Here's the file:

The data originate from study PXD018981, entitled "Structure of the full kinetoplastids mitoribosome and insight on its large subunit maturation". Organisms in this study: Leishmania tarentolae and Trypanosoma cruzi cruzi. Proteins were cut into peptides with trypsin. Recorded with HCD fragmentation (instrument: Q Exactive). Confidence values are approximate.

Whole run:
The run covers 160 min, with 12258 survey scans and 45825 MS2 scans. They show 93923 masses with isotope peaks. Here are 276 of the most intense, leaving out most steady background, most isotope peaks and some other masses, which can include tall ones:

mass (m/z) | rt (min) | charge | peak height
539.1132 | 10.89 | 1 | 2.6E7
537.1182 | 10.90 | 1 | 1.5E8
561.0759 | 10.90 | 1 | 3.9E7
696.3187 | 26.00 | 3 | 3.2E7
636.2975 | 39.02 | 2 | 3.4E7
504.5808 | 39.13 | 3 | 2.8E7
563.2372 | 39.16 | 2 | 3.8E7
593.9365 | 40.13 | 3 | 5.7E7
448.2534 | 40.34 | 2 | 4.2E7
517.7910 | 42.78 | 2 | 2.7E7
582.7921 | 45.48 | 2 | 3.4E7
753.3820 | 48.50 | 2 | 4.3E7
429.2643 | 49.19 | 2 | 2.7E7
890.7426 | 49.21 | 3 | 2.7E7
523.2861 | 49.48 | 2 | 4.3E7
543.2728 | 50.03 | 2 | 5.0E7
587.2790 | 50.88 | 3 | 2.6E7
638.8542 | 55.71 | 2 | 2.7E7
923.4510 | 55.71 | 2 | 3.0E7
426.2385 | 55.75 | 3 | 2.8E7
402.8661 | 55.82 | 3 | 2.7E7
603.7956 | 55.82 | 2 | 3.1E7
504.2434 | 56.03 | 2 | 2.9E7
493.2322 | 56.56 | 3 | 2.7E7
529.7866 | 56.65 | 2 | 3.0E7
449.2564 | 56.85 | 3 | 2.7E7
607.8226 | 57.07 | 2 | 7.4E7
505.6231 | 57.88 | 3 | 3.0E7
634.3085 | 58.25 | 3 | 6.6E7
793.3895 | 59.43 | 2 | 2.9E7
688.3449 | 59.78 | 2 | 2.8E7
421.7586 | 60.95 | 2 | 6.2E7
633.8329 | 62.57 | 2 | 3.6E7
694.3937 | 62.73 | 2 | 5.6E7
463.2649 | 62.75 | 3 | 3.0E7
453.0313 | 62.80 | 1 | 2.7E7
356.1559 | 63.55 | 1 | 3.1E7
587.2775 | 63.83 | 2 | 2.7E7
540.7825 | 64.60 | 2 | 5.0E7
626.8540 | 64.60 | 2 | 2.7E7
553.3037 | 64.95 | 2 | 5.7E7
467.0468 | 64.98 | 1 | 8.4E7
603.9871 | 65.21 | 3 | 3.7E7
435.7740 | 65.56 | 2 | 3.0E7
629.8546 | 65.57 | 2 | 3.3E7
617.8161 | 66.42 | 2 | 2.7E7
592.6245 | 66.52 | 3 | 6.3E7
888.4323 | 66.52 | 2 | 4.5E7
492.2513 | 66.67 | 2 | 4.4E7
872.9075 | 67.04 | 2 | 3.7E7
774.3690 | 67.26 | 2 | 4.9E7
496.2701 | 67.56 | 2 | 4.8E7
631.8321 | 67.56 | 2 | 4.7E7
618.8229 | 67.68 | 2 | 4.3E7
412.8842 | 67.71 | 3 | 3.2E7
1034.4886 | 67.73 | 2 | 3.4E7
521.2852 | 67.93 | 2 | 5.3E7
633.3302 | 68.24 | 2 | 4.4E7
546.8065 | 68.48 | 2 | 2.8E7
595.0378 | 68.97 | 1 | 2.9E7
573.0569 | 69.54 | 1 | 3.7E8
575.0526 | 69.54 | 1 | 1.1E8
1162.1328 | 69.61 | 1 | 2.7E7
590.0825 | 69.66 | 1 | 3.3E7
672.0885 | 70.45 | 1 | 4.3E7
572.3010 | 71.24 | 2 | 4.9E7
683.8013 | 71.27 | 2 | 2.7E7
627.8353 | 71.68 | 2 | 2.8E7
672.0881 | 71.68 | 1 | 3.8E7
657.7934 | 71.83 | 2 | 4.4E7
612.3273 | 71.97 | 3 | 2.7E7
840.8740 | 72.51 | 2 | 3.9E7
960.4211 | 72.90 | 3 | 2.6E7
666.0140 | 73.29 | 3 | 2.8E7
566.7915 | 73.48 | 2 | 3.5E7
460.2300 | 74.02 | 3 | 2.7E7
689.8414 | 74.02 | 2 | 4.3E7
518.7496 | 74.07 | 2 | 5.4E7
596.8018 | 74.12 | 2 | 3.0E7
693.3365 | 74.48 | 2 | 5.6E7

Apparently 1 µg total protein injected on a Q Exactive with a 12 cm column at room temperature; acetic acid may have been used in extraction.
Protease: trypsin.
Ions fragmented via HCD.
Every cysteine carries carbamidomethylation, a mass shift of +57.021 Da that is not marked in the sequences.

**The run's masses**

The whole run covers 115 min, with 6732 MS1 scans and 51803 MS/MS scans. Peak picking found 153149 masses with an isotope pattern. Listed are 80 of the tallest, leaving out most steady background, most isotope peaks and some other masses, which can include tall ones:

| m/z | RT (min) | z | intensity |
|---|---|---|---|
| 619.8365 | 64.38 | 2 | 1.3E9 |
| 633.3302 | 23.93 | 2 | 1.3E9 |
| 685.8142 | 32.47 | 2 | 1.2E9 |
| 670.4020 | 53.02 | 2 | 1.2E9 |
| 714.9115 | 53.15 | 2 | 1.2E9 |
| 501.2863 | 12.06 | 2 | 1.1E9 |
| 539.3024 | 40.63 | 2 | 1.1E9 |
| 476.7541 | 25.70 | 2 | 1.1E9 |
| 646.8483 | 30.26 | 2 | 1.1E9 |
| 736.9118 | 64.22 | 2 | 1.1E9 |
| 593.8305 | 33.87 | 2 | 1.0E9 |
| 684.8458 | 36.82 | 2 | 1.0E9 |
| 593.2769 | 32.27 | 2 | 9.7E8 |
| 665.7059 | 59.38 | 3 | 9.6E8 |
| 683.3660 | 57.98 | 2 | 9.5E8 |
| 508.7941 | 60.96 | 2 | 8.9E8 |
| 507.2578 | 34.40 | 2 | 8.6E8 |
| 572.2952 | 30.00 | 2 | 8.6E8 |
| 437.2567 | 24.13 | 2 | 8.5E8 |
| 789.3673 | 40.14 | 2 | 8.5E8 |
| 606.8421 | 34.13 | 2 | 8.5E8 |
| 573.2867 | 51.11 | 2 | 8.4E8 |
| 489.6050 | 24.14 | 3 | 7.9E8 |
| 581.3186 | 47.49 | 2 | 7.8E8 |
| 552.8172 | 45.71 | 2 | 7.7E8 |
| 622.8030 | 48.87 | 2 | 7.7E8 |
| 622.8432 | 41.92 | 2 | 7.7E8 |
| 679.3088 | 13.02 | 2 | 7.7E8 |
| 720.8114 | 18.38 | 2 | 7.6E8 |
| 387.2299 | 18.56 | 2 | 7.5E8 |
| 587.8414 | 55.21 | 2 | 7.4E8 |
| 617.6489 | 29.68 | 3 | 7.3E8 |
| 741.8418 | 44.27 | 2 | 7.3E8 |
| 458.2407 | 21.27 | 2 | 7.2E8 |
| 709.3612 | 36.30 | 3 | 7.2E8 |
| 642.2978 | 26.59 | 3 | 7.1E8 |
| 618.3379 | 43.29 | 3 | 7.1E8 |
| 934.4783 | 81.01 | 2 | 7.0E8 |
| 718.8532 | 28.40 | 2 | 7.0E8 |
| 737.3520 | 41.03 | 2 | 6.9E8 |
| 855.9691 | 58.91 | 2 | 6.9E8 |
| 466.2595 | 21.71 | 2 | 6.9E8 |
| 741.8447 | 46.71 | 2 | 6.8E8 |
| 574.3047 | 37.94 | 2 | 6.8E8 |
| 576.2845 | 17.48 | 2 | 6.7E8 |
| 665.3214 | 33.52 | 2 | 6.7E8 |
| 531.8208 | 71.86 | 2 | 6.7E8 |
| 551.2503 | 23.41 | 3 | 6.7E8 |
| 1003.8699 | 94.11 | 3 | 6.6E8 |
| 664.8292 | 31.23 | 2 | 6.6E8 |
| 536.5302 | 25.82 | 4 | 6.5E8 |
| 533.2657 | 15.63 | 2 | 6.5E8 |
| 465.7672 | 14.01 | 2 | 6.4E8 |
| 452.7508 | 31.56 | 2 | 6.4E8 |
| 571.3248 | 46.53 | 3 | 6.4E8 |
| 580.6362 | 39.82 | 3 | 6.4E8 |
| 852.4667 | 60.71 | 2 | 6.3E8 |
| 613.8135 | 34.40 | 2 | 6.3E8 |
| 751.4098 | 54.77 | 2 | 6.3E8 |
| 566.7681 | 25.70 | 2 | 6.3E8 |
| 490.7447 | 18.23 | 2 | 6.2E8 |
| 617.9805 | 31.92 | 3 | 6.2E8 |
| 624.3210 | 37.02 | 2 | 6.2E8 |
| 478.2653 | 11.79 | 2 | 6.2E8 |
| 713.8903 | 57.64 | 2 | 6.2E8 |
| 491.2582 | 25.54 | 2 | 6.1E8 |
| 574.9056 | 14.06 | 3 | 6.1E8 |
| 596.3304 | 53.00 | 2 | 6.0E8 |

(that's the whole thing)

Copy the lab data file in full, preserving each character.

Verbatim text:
The data originate from study PXD018981, entitled "Structure of the full kinetoplastids mitoribosome and insight on its large subunit maturation". Organisms in this study: Leishmania tarentolae and Trypanosoma cruzi cruzi. Proteins were cut into peptides with trypsin. Recorded with HCD fragmentation (instrument: Q Exactive). Confidence values are approximate.

Whole run:
The run covers 160 min, with 12258 survey scans and 45825 MS2 scans. They show 93923 masses with isotope peaks. Here are 276 of the most intense, leaving out most steady background, most isotope peaks and some other masses, which can include tall ones:

mass (m/z) | rt (min) | charge | peak height
539.1132 | 10.89 | 1 | 2.6E7
537.1182 | 10.90 | 1 | 1.5E8
561.0759 | 10.90 | 1 | 3.9E7
696.3187 | 26.00 | 3 | 3.2E7
636.2975 | 39.02 | 2 | 3.4E7
504.5808 | 39.13 | 3 | 2.8E7
563.2372 | 39.16 | 2 | 3.8E7
593.9365 | 40.13 | 3 | 5.7E7
448.2534 | 40.34 | 2 | 4.2E7
517.7910 | 42.78 | 2 | 2.7E7
582.7921 | 45.48 | 2 | 3.4E7
753.3820 | 48.50 | 2 | 4.3E7
429.2643 | 49.19 | 2 | 2.7E7
890.7426 | 49.21 | 3 | 2.7E7
523.2861 | 49.48 | 2 | 4.3E7
543.2728 | 50.03 | 2 | 5.0E7
587.2790 | 50.88 | 3 | 2.6E7
638.8542 | 55.71 | 2 | 2.7E7
923.4510 | 55.71 | 2 | 3.0E7
426.2385 | 55.75 | 3 | 2.8E7
402.8661 | 55.82 | 3 | 2.7E7
603.7956 | 55.82 | 2 | 3.1E7
504.2434 | 56.03 | 2 | 2.9E7
493.2322 | 56.56 | 3 | 2.7E7
529.7866 | 56.65 | 2 | 3.0E7
449.2564 | 56.85 | 3 | 2.7E7
607.8226 | 57.07 | 2 | 7.4E7
505.6231 | 57.88 | 3 | 3.0E7
634.3085 | 58.25 | 3 | 6.6E7
793.3895 | 59.43 | 2 | 2.9E7
688.3449 | 59.78 | 2 | 2.8E7
421.7586 | 60.95 | 2 | 6.2E7
633.8329 | 62.57 | 2 | 3.6E7
694.3937 | 62.73 | 2 | 5.6E7
463.2649 | 62.75 | 3 | 3.0E7
453.0313 | 62.80 | 1 | 2.7E7
356.1559 | 63.55 | 1 | 3.1E7
587.2775 | 63.83 | 2 | 2.7E7
540.7825 | 64.60 | 2 | 5.0E7
626.8540 | 64.60 | 2 | 2.7E7
553.3037 | 64.95 | 2 | 5.7E7
467.0468 | 64.98 | 1 | 8.4E7
603.9871 | 65.21 | 3 | 3.7E7
435.7740 | 65.56 | 2 | 3.0E7
629.8546 | 65.57 | 2 | 3.3E7
617.8161 | 66.42 | 2 | 2.7E7
592.6245 | 66.52 | 3 | 6.3E7
888.4323 | 66.52 | 2 | 4.5E7
492.2513 | 66.67 | 2 | 4.4E7
872.9075 | 67.04 | 2 | 3.7E7
774.3690 | 67.26 | 2 | 4.9E7
496.2701 | 67.56 | 2 | 4.8E7
631.8321 | 67.56 | 2 | 4.7E7
618.8229 | 67.68 | 2 | 4.3E7
412.8842 | 67.71 | 3 | 3.2E7
1034.4886 | 67.73 | 2 | 3.4E7
521.2852 | 67.93 | 2 | 5.3E7
633.3302 | 68.24 | 2 | 4.4E7
546.8065 | 68.48 | 2 | 2.8E7
595.0378 | 68.97 | 1 | 2.9E7
573.0569 | 69.54 | 1 | 3.7E8
575.0526 | 69.54 | 1 | 1.1E8
1162.1328 | 69.61 | 1 | 2.7E7
590.0825 | 69.66 | 1 | 3.3E7
672.0885 | 70.45 | 1 | 4.3E7
572.3010 | 71.24 | 2 | 4.9E7
683.8013 | 71.27 | 2 | 2.7E7
627.8353 | 71.68 | 2 | 2.8E7
672.0881 | 71.68 | 1 | 3.8E7
657.7934 | 71.83 | 2 | 4.4E7
612.3273 | 71.97 | 3 | 2.7E7
840.8740 | 72.51 | 2 | 3.9E7
960.4211 | 72.90 | 3 | 2.6E7
666.0140 | 73.29 | 3 | 2.8E7
566.7915 | 73.48 | 2 | 3.5E7
460.2300 | 74.02 | 3 | 2.7E7
689.8414 | 74.02 | 2 | 4.3E7
518.7496 | 74.07 | 2 | 5.4E7
596.8018 | 74.12 | 2 | 3.0E7
693.3365 | 74.48 | 2 | 5.6E7

Apparently 1 µg total protein injected on a Q Exactive with a 12 cm column at room temperature; acetic acid may have been used in extraction.
Protease: trypsin.
Ions fragmented via HCD.
Every cysteine carries carbamidomethylation, a mass shift of +57.021 Da that is not marked in the sequences.

**The run's masses**

The whole run covers 115 min, with 6732 MS1 scans and 51803 MS/MS scans. Peak picking found 153149 masses with an isotope pattern. Listed are 80 of the tallest, leaving out most steady background, most isotope peaks and some other masses, which can include tall ones:

| m/z | RT (min) | z | intensity |
|---|---|---|---|
| 619.8365 | 64.38 | 2 | 1.3E9 |
| 633.3302 | 23.93 | 2 | 1.3E9 |
| 685.8142 | 32.47 | 2 | 1.2E9 |
| 670.4020 | 53.02 | 2 | 1.2E9 |
| 714.9115 | 53.15 | 2 | 1.2E9 |
| 501.2863 | 12.06 | 2 | 1.1E9 |
| 539.3024 | 40.63 | 2 | 1.1E9 |
| 476.7541 | 25.70 | 2 | 1.1E9 |
| 646.8483 | 30.26 | 2 | 1.1E9 |
| 736.9118 | 64.22 | 2 | 1.1E9 |
| 593.8305 | 33.87 | 2 | 1.0E9 |
| 684.8458 | 36.82 | 2 | 1.0E9 |
| 593.2769 | 32.27 | 2 | 9.7E8 |
| 665.7059 | 59.38 | 3 | 9.6E8 |
| 683.3660 | 57.98 | 2 | 9.5E8 |
| 508.7941 | 60.96 | 2 | 8.9E8 |
| 507.2578 | 34.40 | 2 | 8.6E8 |
| 572.2952 | 30.00 | 2 | 8.6E8 |
| 437.2567 | 24.13 | 2 | 8.5E8 |
| 789.3673 | 40.14 | 2 | 8.5E8 |
| 606.8421 | 34.13 | 2 | 8.5E8 |
| 573.2867 | 51.11 | 2 | 8.4E8 |
| 489.6050 | 24.14 | 3 | 7.9E8 |
| 581.3186 | 47.49 | 2 | 7.8E8 |
| 552.8172 | 45.71 | 2 | 7.7E8 |
| 622.8030 | 48.87 | 2 | 7.7E8 |
| 622.8432 | 41.92 | 2 | 7.7E8 |
| 679.3088 | 13.02 | 2 | 7.7E8 |
| 720.8114 | 18.38 | 2 | 7.6E8 |
| 387.2299 | 18.56 | 2 | 7.5E8 |
| 587.8414 | 55.21 | 2 | 7.4E8 |
| 617.6489 | 29.68 | 3 | 7.3E8 |
| 741.8418 | 44.27 | 2 | 7.3E8 |
| 458.2407 | 21.27 | 2 | 7.2E8 |
| 709.3612 | 36.30 | 3 | 7.2E8 |
| 642.2978 | 26.59 | 3 | 7.1E8 |
| 618.3379 | 43.29 | 3 | 7.1E8 |
| 934.4783 | 81.01 | 2 | 7.0E8 |
| 718.8532 | 28.40 | 2 | 7.0E8 |
| 737.3520 | 41.03 | 2 | 6.9E8 |
| 855.9691 | 58.91 | 2 | 6.9E8 |
| 466.2595 | 21.71 | 2 | 6.9E8 |
| 741.8447 | 46.71 | 2 | 6.8E8 |
| 574.3047 | 37.94 | 2 | 6.8E8 |
| 576.2845 | 17.48 | 2 | 6.7E8 |
| 665.3214 | 33.52 | 2 | 6.7E8 |
| 531.8208 | 71.86 | 2 | 6.7E8 |
| 551.2503 | 23.41 | 3 | 6.7E8 |
| 1003.8699 | 94.11 | 3 | 6.6E8 |
| 664.8292 | 31.23 | 2 | 6.6E8 |
| 536.5302 | 25.82 | 4 | 6.5E8 |
| 533.2657 | 15.63 | 2 | 6.5E8 |
| 465.7672 | 14.01 | 2 | 6.4E8 |
| 452.7508 | 31.56 | 2 | 6.4E8 |
| 571.3248 | 46.53 | 3 | 6.4E8 |
| 580.6362 | 39.82 | 3 | 6.4E8 |
| 852.4667 | 60.71 | 2 | 6.3E8 |
| 613.8135 | 34.40 | 2 | 6.3E8 |
| 751.4098 | 54.77 | 2 | 6.3E8 |
| 566.7681 | 25.70 | 2 | 6.3E8 |
| 490.7447 | 18.23 | 2 | 6.2E8 |
| 617.9805 | 31.92 | 3 | 6.2E8 |
| 624.3210 | 37.02 | 2 | 6.2E8 |
| 478.2653 | 11.79 | 2 | 6.2E8 |
| 713.8903 | 57.64 | 2 | 6.2E8 |
| 491.2582 | 25.54 | 2 | 6.1E8 |
| 574.9056 | 14.06 | 3 | 6.1E8 |
| 596.3304 | 53.00 | 2 | 6.0E8 |